This kind of amazing question-answering capability could help retailers solve one of their most difficult customer service problems, which we call the perpetual stranger dilemma. Today, the typical large retailer has many thousands of loyal customers who regularly patronize the store, Web site, mobile application or catalog, spending lots of money. But still, they’re strangers. By this we mean the retailer doesn’t really know these customers or even have a basic understanding of their individual needs, tastes or what they might want to buy next.
Chuck Densinger helps lead the Advanced Customer Analytics practice in IBM’s Global Business 
Mason Thelen helps lead the Advanced Customer Analytics practice in IBM’s Global Business Services unit


Watson And The Future Of Marketing

Source: Mediapost

by Chuck Densinger and Mason Thelen

We all know that IBM’s Watson computer plays an awesome game of “Jeopardy.” But the technology behind Watson could soon help retailers increase both sales and customer satisfaction.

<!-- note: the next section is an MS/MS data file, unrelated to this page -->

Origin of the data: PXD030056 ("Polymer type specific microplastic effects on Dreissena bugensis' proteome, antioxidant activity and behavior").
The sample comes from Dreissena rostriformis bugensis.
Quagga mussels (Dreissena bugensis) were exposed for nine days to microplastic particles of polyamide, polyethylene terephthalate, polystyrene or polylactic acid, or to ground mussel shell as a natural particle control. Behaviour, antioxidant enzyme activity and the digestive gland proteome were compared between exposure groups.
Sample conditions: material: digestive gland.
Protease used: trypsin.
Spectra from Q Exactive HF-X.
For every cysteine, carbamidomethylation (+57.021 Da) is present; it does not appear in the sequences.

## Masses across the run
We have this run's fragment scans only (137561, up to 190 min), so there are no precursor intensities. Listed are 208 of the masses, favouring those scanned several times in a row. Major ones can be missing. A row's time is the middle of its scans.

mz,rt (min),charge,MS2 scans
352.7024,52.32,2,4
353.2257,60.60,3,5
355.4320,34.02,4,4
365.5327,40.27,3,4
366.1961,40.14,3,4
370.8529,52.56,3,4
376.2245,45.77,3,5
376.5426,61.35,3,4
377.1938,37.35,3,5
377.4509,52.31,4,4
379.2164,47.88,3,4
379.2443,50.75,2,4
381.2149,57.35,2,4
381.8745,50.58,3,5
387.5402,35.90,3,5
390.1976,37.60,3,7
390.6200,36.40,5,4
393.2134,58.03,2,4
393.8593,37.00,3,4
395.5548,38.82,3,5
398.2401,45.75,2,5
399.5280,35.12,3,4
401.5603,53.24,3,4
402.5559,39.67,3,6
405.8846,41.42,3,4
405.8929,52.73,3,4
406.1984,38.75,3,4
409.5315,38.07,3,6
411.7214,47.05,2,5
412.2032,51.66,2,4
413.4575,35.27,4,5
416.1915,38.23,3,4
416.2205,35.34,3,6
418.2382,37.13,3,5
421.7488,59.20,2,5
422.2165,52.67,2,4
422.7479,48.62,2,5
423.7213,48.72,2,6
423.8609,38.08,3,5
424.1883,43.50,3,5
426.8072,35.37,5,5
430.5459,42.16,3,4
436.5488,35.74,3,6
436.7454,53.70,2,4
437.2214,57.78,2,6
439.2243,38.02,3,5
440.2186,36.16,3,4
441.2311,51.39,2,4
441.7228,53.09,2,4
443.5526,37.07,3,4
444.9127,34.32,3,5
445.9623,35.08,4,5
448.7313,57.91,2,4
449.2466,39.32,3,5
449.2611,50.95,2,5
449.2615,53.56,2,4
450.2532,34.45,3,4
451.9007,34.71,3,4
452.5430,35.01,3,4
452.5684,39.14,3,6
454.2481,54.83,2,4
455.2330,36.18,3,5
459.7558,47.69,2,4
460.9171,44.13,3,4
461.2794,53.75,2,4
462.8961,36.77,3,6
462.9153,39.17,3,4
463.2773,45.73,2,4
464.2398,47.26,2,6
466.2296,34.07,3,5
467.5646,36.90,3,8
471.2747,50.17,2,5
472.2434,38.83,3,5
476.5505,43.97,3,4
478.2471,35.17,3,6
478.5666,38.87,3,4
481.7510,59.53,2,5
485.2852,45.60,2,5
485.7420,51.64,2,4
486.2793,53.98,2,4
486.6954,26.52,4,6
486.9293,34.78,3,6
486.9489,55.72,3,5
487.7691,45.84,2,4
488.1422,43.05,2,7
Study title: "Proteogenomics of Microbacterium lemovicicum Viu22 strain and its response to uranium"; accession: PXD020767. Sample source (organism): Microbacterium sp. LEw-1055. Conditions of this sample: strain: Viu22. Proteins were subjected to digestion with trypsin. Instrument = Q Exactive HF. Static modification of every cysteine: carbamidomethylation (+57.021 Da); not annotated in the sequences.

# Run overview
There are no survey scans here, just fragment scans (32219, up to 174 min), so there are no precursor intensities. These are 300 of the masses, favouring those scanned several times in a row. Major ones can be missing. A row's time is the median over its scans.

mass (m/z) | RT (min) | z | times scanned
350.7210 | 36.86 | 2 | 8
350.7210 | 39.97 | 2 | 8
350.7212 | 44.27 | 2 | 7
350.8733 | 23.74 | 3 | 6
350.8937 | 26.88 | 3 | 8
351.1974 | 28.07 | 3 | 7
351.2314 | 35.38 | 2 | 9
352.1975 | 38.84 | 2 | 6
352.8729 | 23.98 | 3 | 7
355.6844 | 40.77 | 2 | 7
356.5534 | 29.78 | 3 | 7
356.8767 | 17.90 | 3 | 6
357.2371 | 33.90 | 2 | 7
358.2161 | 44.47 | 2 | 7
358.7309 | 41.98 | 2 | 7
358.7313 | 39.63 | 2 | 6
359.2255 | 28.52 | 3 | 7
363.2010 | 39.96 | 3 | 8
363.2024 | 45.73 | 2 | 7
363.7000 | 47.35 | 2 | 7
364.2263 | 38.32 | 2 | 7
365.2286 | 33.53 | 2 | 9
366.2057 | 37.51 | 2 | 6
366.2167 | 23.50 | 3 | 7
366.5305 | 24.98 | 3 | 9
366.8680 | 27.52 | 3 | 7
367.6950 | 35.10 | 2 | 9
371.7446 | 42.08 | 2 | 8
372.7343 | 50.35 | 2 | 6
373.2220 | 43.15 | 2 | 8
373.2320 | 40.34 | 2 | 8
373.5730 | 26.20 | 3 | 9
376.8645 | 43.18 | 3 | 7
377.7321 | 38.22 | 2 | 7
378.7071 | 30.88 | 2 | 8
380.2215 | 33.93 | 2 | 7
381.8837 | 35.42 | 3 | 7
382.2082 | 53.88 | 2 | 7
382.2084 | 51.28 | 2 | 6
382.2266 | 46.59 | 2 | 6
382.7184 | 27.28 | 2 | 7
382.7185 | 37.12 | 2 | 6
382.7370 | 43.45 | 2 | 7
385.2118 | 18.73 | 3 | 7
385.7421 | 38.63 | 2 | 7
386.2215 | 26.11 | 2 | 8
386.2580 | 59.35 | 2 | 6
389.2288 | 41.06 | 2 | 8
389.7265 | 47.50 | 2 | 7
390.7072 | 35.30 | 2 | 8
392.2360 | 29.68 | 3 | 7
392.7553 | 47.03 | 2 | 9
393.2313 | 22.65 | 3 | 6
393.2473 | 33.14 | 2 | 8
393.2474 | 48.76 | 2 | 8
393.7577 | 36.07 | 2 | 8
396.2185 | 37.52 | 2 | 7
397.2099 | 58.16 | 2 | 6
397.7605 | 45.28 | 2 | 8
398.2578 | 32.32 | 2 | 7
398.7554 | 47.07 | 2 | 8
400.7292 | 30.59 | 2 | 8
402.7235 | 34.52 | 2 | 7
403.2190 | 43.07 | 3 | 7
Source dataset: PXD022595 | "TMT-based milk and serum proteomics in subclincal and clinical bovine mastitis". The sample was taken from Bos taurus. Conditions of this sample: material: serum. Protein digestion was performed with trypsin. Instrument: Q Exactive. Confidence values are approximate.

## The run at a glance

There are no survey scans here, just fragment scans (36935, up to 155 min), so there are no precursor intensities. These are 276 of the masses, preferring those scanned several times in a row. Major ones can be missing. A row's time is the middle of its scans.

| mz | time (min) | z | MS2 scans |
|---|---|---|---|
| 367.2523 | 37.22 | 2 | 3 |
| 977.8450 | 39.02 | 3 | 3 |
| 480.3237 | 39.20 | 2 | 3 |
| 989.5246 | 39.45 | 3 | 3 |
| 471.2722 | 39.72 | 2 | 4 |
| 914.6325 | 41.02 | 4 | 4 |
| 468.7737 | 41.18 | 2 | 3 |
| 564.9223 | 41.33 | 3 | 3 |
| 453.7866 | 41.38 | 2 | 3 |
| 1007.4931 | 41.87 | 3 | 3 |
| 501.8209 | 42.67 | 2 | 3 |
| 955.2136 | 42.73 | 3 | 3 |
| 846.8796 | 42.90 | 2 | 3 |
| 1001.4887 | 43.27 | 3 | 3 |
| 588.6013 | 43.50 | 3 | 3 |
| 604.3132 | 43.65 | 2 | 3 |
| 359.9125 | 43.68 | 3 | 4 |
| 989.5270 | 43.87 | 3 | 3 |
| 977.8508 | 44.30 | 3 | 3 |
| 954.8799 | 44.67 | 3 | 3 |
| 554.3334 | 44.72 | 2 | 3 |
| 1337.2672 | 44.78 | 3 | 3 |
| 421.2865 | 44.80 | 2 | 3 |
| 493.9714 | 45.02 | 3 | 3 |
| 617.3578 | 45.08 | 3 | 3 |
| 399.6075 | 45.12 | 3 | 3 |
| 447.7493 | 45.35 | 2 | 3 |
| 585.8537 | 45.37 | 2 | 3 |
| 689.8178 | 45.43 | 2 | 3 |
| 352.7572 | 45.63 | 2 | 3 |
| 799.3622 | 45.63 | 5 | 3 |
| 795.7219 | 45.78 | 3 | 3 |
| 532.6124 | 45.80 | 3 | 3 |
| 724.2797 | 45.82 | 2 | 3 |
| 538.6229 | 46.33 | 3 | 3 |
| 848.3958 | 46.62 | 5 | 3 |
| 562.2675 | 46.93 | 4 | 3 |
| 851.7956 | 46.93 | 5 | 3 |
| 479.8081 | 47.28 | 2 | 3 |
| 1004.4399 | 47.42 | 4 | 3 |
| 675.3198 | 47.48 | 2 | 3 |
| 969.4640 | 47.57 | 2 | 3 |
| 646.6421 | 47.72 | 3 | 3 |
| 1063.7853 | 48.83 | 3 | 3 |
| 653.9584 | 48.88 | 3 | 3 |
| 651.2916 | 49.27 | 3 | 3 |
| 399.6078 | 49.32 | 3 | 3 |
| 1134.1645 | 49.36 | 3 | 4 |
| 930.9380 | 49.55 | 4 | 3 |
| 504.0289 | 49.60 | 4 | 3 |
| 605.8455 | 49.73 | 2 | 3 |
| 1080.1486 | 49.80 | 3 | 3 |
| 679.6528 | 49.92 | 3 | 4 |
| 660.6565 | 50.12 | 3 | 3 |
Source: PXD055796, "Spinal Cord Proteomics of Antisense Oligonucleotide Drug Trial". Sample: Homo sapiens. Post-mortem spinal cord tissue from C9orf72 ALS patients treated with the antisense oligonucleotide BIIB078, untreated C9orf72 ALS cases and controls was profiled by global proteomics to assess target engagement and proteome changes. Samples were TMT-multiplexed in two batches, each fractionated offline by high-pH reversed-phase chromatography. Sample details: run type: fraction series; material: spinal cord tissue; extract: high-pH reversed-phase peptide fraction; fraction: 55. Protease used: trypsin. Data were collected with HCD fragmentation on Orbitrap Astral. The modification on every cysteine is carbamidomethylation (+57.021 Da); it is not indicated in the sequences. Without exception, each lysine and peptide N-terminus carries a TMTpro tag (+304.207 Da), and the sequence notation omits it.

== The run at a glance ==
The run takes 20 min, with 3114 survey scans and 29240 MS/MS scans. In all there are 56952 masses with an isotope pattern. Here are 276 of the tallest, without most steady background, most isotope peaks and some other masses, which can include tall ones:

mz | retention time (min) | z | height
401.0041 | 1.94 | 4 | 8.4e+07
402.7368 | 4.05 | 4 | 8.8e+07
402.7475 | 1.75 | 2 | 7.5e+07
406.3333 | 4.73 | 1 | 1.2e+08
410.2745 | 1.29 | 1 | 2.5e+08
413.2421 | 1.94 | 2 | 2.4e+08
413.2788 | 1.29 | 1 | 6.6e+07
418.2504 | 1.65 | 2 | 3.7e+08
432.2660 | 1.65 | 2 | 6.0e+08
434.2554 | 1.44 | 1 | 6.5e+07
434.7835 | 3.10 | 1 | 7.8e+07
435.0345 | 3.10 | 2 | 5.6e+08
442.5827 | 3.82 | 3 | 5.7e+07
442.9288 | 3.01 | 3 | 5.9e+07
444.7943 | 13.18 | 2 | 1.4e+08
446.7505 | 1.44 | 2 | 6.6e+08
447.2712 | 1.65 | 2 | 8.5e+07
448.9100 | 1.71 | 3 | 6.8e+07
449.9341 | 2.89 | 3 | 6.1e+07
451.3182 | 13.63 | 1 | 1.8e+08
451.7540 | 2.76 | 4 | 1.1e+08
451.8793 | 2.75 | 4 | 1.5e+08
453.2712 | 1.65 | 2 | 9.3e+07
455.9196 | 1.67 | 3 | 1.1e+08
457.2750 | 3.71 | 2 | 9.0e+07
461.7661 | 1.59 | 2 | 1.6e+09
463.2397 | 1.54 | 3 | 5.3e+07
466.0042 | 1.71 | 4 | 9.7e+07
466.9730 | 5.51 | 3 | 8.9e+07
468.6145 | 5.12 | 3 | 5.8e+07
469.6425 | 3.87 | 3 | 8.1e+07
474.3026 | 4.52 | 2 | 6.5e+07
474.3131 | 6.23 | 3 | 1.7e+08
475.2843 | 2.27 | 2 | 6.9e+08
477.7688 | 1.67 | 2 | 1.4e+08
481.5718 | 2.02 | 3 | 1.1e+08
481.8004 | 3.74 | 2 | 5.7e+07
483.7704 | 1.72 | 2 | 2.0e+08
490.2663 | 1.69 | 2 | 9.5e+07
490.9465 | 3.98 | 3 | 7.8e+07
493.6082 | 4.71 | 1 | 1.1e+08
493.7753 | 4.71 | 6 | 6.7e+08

By competing against humans at the highest levels, IBM’s Watson is something completely new — a computing system that can analyze human language and answer complex questions extremely fast. On “Jeopardy,” Watson correctly responded to the kind of complex clues that the show is famous for. An example, from a “Jeopardy” category called “Dialing for Dialects”:

Host Alex Trebek: While Maltese borrows many words from Italian, it developed from a dialect of this Semitic language.

Watson: What is Arabic? [Correct]

Watson represents a tremendous breakthrough in the ability of computers to understand natural language — which humans use to capture and communicate knowledge — as opposed to specially designed or encoded language just for computers. It can evaluate the equivalent of hundreds of millions of pages of material — books, reports, articles and so on — in three seconds or less. It is not stymied by intricate wordplay.

This kind of amazing question-answering capability could help retailers solve one of their most difficult customer service problems, which we call the perpetual stranger dilemma. Today, the typical large retailer has many thousands of loyal customers who regularly patronize the store, Web site, mobile application or catalog, spending lots of money. But still, they’re strangers. By this we mean the retailer doesn’t really know these customers or even have a basic understanding of their individual needs, tastes or what they might want to buy next.